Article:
In another recent report, Gal and associates have published their results in treating a series of 30 patients with Marx Stage III mandibular ORN with debridement and reconstruction employing microvascular anastomosis. Twenty-one of these patients had previously been treated with hyperbaric oxygen without resolution, although it is not clear that any of these patients received a full course of treatment. At least some had had some debridement prior to coming to Gal. Once in the author's hands, they all had appropriate debridement and reconstruction with free flaps. Those patients who had not seen hyperbaric oxygen previously had a complication rate of 22% while the group who had received at least some hyperbaric oxygen had a much higher rate of complications of 52%. Of course this was not a randomised trial, and even the authors suggest that the hyperbaric group may have represented a group with refractory mandibular ORN. Obviously, those principles previously established by Marx, i.e., an emphasis on pre-surgical hyperbaric oxygen, debridement of all necrotic bone followed by reconstruction with post-operative hyperbaric oxygen were not followed. The authors of this paper also discuss that Marx Stage III ORN patients represent a heterogeneous group with a broad range of injuries, severity of injuries, and a subsequent broad range of outcomes.
Teng and Futran have recently published their opinion that hyperbaric oxygen has no role in treating ORN. Their article presents no new clinical data and is a review article. The authors base their conclusions on the Annane study and the advancement of the fibro-atrophic model of radiation injury as now being dominant in the opinion of most experts of radiation pathology. Mendenhall, a radiation oncologist from the University of Florida, in an editorial accompanying the Annane paper in the Journal of Clinical Oncology points out that the Annane paper was underpowered and therefore subject to question. He goes on, however, to state his belief that hyperbaric oxygen is not indicated for mandibular ORN although he remarks that it is hard to understand why the HBO2 group in the Annane study did worse than control.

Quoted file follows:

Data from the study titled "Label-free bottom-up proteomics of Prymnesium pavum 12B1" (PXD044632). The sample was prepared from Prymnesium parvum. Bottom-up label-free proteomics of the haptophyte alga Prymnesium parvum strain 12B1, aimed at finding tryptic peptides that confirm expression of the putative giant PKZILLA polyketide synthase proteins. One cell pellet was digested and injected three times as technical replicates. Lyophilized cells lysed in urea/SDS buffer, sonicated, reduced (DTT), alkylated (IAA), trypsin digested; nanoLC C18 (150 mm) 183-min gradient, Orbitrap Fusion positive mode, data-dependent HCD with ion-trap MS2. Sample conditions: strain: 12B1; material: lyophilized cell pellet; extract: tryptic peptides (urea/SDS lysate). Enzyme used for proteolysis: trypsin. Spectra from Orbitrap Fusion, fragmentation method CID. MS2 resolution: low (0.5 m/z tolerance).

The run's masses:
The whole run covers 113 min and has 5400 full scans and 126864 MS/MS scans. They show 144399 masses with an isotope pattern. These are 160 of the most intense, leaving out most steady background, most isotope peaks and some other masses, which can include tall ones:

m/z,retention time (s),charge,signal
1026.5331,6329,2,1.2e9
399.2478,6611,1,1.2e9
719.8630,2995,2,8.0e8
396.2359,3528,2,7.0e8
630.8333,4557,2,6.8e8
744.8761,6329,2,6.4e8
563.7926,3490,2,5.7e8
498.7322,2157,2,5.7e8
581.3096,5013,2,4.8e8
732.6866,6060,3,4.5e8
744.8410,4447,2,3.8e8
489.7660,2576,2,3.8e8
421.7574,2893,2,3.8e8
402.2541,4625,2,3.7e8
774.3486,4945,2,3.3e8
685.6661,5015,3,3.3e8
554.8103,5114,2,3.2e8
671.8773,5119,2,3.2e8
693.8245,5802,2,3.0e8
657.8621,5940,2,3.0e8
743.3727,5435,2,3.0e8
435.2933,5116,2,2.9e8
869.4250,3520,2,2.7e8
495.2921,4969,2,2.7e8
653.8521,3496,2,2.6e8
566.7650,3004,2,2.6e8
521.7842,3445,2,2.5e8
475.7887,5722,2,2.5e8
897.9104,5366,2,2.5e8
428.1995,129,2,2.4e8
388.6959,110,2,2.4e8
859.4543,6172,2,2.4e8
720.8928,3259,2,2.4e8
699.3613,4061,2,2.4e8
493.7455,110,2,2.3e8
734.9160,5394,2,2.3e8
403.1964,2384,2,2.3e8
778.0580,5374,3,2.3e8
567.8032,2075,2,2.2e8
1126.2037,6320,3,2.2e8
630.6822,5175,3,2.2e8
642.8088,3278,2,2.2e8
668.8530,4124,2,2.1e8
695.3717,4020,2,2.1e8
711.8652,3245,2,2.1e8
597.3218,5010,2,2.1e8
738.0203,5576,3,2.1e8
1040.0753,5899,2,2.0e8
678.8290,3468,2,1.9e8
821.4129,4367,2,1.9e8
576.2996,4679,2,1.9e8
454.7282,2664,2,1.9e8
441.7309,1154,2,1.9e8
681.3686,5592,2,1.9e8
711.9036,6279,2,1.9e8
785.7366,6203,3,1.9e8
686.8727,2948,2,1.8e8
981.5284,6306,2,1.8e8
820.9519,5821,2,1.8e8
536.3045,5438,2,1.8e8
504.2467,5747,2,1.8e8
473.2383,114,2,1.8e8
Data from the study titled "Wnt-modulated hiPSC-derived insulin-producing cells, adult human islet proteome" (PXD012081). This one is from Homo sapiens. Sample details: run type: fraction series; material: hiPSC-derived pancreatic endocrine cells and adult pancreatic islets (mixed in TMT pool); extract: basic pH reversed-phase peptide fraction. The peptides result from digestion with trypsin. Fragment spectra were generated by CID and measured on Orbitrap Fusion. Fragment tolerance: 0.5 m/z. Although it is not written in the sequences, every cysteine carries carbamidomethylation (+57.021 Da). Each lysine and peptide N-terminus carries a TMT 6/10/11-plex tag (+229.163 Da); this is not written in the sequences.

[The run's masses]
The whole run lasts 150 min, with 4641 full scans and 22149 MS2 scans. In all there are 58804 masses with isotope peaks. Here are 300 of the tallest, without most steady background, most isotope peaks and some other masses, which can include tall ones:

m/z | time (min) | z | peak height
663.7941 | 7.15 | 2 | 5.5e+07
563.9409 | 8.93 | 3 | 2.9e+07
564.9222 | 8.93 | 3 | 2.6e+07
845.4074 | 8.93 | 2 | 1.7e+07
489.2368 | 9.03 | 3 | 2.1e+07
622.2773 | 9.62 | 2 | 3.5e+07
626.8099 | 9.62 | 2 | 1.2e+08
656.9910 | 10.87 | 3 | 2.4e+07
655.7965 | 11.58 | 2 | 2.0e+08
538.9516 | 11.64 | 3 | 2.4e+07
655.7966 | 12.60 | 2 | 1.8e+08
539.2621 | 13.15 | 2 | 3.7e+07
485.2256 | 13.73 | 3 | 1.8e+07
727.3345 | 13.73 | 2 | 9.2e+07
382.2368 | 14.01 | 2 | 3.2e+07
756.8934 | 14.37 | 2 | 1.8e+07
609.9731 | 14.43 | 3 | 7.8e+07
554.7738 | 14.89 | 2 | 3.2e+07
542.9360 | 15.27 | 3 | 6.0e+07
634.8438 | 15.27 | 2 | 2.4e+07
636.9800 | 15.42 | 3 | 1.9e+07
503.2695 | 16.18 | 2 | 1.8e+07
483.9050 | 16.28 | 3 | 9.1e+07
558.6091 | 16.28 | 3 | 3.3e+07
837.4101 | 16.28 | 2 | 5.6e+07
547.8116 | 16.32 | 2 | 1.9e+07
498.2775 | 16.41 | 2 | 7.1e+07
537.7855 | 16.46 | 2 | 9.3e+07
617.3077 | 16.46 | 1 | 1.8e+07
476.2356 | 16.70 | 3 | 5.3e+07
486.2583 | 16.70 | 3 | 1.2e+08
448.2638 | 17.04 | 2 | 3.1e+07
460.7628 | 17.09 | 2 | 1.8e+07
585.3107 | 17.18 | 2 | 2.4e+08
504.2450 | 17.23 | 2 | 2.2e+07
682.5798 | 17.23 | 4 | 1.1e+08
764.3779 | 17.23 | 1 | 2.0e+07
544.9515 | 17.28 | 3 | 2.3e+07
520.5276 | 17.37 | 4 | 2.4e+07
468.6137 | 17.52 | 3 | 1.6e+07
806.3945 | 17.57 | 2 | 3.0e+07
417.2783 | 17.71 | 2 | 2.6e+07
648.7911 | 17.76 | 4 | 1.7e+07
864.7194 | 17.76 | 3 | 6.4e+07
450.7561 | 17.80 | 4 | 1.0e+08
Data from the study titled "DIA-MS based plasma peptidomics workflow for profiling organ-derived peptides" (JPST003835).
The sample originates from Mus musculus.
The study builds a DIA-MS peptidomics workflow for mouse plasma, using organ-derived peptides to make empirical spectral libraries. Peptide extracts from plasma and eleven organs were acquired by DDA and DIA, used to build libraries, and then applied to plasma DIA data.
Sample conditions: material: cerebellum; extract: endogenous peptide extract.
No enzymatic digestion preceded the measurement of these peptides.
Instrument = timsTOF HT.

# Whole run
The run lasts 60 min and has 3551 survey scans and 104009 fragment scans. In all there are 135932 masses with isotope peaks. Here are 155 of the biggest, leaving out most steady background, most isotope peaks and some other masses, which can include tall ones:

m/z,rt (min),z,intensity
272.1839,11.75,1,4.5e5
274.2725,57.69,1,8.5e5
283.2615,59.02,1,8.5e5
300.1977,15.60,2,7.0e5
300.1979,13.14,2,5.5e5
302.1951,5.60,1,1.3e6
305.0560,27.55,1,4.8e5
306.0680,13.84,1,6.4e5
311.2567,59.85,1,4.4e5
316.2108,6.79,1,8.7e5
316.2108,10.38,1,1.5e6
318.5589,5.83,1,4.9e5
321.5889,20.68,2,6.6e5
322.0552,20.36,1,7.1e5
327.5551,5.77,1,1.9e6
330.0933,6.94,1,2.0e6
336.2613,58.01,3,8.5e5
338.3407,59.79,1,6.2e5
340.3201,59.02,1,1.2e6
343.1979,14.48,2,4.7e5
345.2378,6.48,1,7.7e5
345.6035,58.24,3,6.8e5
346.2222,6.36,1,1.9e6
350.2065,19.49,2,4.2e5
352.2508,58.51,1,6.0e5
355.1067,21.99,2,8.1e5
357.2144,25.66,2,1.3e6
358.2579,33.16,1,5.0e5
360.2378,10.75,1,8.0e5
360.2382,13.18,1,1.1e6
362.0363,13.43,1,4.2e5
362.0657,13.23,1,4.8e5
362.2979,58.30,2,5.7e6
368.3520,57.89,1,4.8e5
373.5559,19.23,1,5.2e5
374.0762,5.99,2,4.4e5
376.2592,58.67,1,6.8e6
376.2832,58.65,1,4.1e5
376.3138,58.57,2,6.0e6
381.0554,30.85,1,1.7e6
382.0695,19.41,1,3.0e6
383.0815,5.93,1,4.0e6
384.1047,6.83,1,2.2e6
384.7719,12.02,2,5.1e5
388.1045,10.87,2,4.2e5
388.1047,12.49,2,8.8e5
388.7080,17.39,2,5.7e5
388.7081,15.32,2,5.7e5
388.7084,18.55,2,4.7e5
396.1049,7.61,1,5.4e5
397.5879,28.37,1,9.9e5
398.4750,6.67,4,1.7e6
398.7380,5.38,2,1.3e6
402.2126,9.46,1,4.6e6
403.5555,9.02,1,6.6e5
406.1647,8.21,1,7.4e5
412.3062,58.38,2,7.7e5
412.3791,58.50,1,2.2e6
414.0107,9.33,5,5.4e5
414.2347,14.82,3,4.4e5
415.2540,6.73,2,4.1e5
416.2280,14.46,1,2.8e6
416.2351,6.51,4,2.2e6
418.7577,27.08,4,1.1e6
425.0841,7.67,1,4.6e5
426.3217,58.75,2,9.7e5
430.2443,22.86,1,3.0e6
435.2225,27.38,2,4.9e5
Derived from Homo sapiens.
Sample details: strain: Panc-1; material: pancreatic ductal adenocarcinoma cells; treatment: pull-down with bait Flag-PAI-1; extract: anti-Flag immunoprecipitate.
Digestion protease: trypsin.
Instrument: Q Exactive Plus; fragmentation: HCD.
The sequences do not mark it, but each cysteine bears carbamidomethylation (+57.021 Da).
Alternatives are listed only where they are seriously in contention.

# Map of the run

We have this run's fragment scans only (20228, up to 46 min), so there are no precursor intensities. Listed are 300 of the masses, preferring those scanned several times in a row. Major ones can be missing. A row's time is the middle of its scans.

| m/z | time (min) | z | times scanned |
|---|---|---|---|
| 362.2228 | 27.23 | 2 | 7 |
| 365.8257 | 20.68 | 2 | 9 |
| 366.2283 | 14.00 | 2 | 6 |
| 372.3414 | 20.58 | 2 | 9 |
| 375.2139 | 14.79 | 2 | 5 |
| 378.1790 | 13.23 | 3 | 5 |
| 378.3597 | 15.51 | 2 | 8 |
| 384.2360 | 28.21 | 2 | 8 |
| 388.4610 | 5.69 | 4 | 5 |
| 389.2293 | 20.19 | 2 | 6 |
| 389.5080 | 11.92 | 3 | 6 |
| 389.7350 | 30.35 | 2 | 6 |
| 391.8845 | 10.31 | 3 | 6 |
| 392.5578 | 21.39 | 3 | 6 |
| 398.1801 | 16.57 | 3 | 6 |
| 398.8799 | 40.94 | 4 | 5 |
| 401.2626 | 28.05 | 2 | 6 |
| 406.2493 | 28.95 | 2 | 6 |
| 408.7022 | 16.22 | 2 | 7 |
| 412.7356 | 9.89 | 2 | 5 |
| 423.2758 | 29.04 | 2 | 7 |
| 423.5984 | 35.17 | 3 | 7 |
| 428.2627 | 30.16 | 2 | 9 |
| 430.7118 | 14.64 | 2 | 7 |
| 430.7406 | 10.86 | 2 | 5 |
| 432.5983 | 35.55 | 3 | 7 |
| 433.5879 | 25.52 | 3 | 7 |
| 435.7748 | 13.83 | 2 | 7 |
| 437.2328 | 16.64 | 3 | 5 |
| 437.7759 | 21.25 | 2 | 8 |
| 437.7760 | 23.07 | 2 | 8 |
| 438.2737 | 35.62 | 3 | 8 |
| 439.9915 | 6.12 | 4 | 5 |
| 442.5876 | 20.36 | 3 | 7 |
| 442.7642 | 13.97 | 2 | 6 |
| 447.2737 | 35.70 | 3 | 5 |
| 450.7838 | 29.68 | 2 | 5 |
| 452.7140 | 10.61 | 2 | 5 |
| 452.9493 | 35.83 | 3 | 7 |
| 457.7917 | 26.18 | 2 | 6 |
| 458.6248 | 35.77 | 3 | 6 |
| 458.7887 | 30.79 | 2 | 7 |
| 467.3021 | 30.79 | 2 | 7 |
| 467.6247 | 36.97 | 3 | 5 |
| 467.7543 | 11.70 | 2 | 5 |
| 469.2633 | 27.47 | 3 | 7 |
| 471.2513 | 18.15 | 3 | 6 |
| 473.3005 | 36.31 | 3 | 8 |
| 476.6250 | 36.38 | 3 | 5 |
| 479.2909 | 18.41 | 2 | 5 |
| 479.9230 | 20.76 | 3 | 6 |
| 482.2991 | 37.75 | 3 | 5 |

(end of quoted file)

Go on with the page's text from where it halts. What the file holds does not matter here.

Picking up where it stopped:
Suffice it to say that these recent papers addressing the efficacy of hyperbaric oxygen in the treatment of ORN have expressed negative opinions. Only one was a randomised controlled trial, and it is subject to the criticisms in design discussed above. If we look at the total body of literature reporting the impact of hyperbaric oxygen on mandibular ORN, we find the following: In the publications reviewed in the Feldmeier/Hampson review, 371 cases of mandibular ORN are reported with a positive outcome in 310 or 83.6%. Unfortunately, some of the papers report improvement rather than resolution as their outcome determinate. Of course a better determination of outcome would be resolution. In Marx's reports, resolution is reported in 100%. Marx also indicates that success in Stage III patients requires not only re-establishment of mandibular continuity but also rehabilitation with a denture for cosmesis and mastication. By contrast if we look at the recent "negative” trials, only 22 patients are included in the Gal report and 31 patients randomised to hyperbaric oxygen in the Annane trial for a total of 53 patients. Practitioners of hyperbaric oxygen who treat mandibular ORN must do so in a multi-disciplinary manner and insure that treatment includes an oral surgeon who can accomplish the needed extirpation of necrotic bone.